The Port of Long Beach and its tenant, Toyota Logistics Services (TLS), have released a draft plan for North America’s first 100% renewable megawatt carbonate fuel cell power generation plant as part of planned improvements to Toyota’s Pier B terminal at the port.
The company, a division of Toyota Motor North America, is seeking to consolidate its facilities within the existing terminal footprint and to build a fuel cell plant called Tri-Gen that would produce hydrogen to supply a new hydrogen pumping station for the company’s hydrogen-powered vehicles, such as the Mirai.
“When it comes online in 2020, Tri-Gen will generate approximately 2.35 megawatts of electricity and 1.2 tons of hydrogen per day, enough to power the equivalent of about 2,350 average-sized homes and meet the daily driving needs of nearly 1,500 vehicles,” an announcement made by Toyota in November stated.
The function of the Toyota’s Port of Long Beach facility is to receive and process vehicles from overseas, according to Jamese Yarber, senior manager of TLS. “For our dealers, we put on post production accessories to the vehicle. We add vehicle content to help our dealers increase the sale of the unit,” she said of work at the terminal. “And then the second thing we do is we’re responsible for the logistics of those units from the facility to our dealer network on the West Coast,” she explained. Vehicles are distributed both by truck and by rail.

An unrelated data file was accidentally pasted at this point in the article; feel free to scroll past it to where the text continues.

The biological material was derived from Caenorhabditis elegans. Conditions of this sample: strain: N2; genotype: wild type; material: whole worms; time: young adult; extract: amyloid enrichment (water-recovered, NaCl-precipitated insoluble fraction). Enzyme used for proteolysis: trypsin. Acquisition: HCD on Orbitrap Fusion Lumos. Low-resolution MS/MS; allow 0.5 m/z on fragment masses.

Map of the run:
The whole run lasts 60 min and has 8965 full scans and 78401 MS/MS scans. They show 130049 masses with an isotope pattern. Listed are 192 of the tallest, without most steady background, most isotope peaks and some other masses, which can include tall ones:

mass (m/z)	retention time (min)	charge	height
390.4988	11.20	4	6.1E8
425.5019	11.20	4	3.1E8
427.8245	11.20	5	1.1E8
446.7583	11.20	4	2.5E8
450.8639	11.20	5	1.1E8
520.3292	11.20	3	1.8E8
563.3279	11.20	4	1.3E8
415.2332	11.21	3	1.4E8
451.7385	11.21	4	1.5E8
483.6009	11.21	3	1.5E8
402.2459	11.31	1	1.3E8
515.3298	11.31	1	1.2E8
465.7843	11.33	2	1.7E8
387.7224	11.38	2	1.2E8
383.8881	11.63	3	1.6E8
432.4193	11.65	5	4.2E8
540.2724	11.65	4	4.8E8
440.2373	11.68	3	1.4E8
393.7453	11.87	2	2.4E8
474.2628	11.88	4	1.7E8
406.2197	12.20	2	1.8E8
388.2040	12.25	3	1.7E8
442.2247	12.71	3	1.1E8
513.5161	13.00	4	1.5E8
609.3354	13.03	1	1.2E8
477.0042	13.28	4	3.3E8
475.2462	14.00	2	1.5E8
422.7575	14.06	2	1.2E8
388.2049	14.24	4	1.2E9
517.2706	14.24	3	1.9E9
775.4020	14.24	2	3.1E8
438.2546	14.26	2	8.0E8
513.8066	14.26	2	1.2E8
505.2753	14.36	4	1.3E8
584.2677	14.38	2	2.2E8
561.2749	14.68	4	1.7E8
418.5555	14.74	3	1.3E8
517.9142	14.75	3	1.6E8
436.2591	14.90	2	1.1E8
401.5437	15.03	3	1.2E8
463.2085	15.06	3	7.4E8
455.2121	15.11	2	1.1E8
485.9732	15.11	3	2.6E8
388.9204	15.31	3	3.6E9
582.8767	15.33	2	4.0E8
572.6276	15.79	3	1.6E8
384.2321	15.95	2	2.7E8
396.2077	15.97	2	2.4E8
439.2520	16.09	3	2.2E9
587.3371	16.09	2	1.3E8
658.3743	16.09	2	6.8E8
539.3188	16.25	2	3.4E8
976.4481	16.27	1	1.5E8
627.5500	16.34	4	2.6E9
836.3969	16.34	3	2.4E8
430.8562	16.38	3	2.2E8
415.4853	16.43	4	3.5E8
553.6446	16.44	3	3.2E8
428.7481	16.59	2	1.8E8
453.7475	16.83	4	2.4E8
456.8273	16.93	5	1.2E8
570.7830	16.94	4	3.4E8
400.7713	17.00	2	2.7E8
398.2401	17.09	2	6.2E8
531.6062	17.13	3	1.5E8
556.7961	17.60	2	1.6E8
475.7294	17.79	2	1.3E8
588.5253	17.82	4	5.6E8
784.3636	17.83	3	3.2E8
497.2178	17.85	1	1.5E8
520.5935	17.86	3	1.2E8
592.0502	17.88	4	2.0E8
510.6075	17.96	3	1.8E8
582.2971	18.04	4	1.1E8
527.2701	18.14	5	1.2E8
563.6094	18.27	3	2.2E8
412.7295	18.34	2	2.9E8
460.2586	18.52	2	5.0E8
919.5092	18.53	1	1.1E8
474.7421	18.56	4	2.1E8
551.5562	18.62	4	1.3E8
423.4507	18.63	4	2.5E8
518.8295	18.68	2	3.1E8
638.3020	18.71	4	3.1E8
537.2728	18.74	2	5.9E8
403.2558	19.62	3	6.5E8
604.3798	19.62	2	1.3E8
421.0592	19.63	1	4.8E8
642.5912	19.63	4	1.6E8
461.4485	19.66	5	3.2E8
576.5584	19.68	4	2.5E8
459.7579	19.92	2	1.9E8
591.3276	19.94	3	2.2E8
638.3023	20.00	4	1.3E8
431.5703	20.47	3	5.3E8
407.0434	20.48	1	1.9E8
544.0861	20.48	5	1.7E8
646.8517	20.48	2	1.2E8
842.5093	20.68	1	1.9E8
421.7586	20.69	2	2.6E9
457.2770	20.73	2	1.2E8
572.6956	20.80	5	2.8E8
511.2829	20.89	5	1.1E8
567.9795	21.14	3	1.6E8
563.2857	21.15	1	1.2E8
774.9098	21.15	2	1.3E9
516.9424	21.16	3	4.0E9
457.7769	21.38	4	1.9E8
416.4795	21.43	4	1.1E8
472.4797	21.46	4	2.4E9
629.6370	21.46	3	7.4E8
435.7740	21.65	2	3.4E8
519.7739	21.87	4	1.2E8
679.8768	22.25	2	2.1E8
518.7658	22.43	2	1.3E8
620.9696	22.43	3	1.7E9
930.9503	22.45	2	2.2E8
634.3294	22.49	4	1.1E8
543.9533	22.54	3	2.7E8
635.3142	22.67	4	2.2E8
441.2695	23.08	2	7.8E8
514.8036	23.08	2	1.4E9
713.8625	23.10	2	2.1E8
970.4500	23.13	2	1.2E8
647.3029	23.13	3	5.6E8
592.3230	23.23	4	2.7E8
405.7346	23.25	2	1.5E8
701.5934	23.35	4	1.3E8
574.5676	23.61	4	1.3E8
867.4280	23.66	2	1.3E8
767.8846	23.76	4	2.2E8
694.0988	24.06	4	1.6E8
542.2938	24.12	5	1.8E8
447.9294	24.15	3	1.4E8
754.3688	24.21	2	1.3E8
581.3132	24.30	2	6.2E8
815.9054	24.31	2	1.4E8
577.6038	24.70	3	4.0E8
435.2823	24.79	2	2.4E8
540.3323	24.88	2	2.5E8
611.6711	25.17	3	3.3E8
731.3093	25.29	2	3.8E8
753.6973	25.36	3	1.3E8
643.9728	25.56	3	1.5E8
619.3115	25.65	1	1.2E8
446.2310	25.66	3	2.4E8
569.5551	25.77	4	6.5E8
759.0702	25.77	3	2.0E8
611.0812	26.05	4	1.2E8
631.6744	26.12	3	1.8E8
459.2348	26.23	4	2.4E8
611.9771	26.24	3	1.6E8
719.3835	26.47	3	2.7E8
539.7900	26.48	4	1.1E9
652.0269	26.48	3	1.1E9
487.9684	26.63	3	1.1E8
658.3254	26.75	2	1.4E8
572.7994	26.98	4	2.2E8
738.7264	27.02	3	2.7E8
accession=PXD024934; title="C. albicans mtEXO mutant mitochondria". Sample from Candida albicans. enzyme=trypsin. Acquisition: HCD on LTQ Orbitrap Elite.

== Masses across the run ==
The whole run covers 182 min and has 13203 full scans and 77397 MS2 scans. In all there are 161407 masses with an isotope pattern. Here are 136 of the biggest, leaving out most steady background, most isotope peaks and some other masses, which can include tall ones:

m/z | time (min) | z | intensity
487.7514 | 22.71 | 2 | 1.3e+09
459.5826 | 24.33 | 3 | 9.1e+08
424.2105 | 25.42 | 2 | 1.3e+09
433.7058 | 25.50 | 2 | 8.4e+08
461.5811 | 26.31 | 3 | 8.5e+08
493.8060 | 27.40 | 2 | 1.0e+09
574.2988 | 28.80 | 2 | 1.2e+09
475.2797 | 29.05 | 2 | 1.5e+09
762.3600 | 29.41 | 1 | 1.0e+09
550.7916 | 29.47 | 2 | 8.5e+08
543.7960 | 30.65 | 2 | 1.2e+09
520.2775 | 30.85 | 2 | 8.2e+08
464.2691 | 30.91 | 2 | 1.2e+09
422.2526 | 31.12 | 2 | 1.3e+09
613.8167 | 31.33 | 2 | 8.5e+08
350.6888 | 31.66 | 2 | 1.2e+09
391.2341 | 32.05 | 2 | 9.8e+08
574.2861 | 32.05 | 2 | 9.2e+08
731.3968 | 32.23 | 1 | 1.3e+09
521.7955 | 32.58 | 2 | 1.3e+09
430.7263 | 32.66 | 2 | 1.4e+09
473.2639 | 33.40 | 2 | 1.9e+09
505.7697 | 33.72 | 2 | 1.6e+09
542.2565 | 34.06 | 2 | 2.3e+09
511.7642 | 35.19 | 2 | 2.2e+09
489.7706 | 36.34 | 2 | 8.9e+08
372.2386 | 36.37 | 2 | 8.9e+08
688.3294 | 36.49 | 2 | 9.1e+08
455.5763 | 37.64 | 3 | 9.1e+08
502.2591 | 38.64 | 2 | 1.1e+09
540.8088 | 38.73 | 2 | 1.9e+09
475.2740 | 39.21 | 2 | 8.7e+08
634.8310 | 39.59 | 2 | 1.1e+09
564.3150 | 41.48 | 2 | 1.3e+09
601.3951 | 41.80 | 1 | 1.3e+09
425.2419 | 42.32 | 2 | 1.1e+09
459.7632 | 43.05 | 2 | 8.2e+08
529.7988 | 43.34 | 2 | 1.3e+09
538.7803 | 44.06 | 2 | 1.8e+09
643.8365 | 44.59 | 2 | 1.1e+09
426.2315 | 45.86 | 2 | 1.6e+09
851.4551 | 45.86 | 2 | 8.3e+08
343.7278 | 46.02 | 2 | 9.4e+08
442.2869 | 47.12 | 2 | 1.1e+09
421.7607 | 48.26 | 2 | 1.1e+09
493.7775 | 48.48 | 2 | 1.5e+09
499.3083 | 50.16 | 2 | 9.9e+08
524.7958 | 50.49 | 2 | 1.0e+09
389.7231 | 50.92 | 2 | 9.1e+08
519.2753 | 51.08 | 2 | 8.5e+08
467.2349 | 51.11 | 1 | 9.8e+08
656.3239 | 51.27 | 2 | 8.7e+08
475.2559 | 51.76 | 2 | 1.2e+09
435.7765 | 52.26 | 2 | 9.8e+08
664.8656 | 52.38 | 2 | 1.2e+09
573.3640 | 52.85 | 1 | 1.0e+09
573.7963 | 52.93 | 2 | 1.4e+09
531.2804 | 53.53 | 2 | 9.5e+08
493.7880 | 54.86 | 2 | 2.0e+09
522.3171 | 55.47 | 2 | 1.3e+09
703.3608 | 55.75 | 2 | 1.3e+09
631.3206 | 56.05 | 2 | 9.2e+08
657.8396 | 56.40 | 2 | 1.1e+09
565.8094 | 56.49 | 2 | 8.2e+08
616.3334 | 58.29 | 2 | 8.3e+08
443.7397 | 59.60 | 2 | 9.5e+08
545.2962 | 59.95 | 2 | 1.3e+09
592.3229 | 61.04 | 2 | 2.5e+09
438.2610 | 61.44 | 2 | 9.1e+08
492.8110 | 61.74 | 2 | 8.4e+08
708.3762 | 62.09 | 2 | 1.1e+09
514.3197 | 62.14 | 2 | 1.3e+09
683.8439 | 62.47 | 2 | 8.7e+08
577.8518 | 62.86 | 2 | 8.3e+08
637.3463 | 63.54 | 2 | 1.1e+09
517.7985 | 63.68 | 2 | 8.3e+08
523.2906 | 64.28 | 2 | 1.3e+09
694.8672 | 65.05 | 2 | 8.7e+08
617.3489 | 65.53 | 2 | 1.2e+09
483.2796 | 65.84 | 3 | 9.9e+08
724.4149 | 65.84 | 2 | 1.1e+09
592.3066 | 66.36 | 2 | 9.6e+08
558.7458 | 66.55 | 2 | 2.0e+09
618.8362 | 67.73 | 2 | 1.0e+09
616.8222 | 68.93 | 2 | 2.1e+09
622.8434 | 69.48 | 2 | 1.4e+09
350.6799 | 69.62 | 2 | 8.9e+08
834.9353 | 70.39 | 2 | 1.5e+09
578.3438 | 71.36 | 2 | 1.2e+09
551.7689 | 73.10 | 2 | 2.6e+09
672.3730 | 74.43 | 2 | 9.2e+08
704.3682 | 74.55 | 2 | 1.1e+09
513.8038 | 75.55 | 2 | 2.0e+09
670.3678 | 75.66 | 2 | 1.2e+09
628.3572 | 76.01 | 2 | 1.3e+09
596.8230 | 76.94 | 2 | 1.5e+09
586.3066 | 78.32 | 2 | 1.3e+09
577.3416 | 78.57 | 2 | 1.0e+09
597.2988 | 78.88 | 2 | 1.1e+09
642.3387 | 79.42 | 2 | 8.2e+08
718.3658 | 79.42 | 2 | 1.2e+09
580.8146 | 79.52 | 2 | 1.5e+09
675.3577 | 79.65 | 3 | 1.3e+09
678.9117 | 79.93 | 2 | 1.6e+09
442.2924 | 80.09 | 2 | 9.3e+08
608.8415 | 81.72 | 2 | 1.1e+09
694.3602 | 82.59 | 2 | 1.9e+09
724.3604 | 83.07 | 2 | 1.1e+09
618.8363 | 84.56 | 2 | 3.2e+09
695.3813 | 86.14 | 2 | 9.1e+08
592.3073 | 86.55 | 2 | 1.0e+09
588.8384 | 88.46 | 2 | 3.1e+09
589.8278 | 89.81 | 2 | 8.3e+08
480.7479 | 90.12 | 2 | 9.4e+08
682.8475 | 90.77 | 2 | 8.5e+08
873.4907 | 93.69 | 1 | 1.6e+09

Multiple buildings onsite would be combined into a new LEED certified structure, according to the plans. Russ Koble, manager of brand communications for TLS, said the changes would result in a “big reduction” in air emissions at the facility. Consolidated operations would include offices, car washing, fueling, auto body work and other services, according to a statement from the port.
Richard Cameron, managing director of planning and environmental affairs for the port, is excited about the future potential of the project beyond Toyota’s immediate needs. He noted that Toyota is testing a zero-emission, hydrogen fuel cell powered Class A semi-truck within the port complex, and speculated that the development of this technology could be partly behind Toyota’s motivation in building hydrogen fueling station. Yarber confirmed this.
Cameron said he hopes that, down the road, there might be the potential to form a private-public partnership with Toyota for hydrogen fueling needs if the new drayage technology takes off on a larger scale. “These are exciting times,” he said.
A final internal vote by Toyota on whether to go forward with the project is scheduled in August, according to Yarber. “After that point we will be ready to break ground. And our hope is to do that prior to the end of calendar year 2018,” she said.
The draft study for the project is available for public comment at www.polb.com/ceqa.